Kiosko gallery space, Santa Cruz de La Sierra, Bolivia. Photo © Kiosko

In the 2008 book Forgotten Continent: The Battle for Latin America’s Soul the Journalist Michael REID explains that Latin America is “[n]either poor enough to evoke Africa’s moral crusade, nor as explosively booming as India and China, it has largely been overlooked by the West. Yet this vast continent, home to half a billion people, the world’s largest reserves of arable land, and 8.5 percent of global oil, is busily transforming its political and economic landscape.” He was right, despite the 2008 global financial crisis, Latin America was enjoying the rosy times of the “Pink Tide” or its “turn to the left.” After decades of repression, exploitation and inequality, the democratization of Latin America opened a possibility for a revolutionary turn towards elected left-wing governments that represented a historical shift towards more progressive and social economic policies that attempted to surf on its own “Pink tide”   regardless of the strong neoliberal global currents.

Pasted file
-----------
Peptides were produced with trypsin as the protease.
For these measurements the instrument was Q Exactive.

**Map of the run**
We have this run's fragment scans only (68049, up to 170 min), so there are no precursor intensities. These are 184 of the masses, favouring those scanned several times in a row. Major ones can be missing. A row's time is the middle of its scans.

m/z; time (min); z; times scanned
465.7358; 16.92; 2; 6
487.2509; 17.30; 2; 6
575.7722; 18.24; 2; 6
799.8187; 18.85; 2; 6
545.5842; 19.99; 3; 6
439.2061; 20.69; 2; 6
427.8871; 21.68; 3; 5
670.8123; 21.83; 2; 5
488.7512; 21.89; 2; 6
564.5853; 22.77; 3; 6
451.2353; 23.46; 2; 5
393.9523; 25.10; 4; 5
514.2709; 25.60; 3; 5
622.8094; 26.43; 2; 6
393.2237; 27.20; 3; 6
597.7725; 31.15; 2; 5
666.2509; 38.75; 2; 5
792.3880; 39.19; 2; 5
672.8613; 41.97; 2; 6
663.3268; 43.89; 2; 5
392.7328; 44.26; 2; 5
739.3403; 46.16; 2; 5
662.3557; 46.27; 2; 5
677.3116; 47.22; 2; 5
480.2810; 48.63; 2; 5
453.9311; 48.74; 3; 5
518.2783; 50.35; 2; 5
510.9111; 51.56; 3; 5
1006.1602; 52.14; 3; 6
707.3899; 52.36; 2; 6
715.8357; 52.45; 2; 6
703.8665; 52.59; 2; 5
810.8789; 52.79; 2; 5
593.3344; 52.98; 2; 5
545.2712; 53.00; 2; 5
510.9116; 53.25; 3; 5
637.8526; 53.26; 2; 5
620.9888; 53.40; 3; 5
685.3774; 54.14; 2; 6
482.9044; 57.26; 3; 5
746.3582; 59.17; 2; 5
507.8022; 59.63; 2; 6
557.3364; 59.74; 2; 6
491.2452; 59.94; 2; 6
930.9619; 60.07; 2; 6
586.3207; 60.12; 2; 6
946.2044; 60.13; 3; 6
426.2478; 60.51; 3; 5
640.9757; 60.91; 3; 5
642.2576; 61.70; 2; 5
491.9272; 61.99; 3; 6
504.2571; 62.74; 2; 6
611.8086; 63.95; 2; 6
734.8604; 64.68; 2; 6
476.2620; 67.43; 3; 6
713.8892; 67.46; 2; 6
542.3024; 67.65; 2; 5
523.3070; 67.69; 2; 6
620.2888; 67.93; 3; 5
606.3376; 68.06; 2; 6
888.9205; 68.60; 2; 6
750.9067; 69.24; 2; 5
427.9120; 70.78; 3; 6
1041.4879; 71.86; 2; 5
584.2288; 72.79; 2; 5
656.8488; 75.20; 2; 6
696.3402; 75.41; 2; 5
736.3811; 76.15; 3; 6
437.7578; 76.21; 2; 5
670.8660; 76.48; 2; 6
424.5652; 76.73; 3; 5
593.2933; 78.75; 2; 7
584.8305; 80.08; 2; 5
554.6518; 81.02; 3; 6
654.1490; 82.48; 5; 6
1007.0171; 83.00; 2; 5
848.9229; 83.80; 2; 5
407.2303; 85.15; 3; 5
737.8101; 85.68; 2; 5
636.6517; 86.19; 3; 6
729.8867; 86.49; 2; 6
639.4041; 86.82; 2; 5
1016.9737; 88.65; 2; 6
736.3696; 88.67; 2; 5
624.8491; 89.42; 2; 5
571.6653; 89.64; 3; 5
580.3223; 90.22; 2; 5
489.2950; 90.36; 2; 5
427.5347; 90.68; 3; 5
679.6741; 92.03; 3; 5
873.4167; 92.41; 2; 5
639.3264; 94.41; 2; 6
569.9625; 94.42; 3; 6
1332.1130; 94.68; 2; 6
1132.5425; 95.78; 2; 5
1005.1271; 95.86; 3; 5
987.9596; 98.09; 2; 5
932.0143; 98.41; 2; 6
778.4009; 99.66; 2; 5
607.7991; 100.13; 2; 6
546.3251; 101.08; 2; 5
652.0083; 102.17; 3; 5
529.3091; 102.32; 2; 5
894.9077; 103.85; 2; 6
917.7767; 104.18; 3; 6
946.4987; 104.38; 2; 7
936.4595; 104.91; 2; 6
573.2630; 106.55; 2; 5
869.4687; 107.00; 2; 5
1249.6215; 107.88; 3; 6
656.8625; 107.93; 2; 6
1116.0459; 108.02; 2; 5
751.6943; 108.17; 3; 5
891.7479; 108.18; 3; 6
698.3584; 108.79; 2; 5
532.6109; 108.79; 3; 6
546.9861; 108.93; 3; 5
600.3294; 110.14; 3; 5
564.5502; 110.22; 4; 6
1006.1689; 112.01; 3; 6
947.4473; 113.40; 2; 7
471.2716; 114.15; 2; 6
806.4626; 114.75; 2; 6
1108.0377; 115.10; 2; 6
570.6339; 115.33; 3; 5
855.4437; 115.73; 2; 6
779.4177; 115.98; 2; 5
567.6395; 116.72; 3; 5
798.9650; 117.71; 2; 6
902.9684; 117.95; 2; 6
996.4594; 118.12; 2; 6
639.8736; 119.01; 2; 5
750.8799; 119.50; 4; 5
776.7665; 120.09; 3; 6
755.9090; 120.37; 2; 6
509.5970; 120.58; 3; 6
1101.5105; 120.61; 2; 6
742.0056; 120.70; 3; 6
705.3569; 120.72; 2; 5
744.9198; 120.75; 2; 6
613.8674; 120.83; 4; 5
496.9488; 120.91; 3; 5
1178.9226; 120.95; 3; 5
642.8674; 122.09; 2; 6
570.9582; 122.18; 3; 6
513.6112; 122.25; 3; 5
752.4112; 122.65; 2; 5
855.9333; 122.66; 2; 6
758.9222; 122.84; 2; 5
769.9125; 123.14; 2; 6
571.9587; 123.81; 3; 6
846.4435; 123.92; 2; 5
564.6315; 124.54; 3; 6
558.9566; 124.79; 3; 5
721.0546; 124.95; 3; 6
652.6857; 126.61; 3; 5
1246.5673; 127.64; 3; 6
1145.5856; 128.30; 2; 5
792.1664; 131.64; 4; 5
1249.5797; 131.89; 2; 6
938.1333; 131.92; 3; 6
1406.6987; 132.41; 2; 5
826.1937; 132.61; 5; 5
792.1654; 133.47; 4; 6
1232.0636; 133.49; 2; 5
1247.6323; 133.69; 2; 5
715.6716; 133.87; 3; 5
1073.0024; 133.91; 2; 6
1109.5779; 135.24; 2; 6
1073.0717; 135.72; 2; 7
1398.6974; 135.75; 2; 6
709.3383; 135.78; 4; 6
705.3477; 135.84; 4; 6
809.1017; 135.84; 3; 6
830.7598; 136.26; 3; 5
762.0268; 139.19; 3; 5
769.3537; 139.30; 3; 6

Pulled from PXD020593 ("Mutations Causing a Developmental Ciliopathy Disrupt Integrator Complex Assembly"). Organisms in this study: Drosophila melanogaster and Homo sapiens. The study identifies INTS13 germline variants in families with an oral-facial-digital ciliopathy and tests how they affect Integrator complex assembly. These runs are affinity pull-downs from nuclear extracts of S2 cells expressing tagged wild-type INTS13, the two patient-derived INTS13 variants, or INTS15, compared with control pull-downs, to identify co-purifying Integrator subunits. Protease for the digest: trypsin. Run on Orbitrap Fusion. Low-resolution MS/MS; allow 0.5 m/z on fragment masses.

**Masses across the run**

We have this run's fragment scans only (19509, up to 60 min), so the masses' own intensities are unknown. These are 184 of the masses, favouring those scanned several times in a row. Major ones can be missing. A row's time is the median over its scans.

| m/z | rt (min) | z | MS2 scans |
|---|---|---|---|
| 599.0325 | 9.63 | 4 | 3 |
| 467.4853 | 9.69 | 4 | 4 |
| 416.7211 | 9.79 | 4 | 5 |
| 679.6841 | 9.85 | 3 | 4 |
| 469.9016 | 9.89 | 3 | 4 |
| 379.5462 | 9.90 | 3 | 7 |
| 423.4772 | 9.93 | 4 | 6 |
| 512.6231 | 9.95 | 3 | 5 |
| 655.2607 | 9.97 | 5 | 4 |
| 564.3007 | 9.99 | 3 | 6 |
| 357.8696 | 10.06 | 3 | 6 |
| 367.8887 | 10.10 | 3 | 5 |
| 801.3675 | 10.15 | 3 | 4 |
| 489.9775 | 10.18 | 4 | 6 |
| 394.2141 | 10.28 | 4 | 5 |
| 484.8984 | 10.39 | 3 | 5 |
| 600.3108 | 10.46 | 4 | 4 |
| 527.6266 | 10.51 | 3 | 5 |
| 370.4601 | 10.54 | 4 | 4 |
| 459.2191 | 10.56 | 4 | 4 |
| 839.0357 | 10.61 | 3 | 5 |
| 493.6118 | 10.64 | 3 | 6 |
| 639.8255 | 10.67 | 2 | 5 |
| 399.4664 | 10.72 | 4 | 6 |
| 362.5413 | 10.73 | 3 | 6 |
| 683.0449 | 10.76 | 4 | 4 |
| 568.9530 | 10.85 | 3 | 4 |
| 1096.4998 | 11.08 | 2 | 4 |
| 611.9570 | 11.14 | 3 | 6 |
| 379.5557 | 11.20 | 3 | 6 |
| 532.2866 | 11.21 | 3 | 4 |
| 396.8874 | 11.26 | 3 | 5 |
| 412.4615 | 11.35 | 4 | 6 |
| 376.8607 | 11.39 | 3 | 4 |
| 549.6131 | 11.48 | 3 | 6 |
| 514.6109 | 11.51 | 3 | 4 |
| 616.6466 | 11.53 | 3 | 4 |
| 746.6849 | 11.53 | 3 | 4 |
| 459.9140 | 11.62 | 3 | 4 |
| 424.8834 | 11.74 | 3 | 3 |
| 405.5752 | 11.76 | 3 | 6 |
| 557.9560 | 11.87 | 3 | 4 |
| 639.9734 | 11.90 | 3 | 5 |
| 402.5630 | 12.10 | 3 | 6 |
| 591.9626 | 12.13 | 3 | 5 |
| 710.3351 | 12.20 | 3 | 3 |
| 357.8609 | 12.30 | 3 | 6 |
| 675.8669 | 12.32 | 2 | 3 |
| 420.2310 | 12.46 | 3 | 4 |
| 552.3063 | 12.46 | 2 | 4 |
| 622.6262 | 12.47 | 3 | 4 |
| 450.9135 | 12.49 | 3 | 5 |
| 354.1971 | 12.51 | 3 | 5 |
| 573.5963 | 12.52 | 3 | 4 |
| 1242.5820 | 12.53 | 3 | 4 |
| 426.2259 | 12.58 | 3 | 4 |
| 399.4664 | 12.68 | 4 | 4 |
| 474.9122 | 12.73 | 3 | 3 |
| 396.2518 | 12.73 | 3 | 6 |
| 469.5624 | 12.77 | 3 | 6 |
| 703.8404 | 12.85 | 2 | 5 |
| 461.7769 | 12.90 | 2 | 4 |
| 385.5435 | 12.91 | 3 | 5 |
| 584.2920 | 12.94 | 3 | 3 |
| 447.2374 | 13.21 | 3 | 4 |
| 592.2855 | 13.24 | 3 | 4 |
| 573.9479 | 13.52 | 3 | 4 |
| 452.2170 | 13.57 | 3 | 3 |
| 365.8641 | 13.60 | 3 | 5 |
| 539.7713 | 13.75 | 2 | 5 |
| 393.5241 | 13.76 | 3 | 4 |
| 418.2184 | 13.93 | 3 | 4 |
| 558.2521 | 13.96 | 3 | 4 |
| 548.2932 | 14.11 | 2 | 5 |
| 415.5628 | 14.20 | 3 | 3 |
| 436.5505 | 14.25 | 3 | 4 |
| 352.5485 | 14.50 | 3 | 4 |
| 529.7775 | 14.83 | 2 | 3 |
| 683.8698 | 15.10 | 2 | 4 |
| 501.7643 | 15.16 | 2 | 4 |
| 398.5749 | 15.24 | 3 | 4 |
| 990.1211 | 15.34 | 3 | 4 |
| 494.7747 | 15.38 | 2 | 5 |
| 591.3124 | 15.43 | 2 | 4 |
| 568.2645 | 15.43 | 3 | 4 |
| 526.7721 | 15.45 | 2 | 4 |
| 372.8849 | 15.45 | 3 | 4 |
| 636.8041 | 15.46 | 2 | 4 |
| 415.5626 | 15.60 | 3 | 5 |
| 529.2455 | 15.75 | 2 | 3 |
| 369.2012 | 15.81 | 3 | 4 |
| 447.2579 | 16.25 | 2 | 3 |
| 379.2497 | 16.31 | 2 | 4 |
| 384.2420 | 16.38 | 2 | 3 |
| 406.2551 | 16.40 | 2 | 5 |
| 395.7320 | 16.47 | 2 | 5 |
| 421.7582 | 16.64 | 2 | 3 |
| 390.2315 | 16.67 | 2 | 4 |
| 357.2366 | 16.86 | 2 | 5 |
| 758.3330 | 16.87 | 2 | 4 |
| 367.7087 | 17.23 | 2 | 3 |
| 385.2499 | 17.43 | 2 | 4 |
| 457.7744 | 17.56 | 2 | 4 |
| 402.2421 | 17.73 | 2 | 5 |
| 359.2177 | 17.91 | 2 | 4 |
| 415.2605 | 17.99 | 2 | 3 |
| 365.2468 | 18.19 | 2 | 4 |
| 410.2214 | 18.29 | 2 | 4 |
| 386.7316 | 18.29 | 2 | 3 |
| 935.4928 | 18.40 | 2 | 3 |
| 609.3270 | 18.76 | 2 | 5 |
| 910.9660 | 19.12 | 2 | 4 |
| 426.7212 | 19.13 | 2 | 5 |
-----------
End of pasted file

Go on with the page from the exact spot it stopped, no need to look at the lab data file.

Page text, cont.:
At the time, Brazil was specially booming among the BRIC, together with Russian, India and China. This attracted the attention of international funds and investment in all sectors, including culture. Countries like Spain who, due to colonial disputes, had not yet set foot in Brazil, now had a reason to do so. Strongly hit by that financial crisis, Spain had limited resources to invest and made its bet with the currency they had: culture, political values, and foreign policies. The good and old non-coercive Soft Power.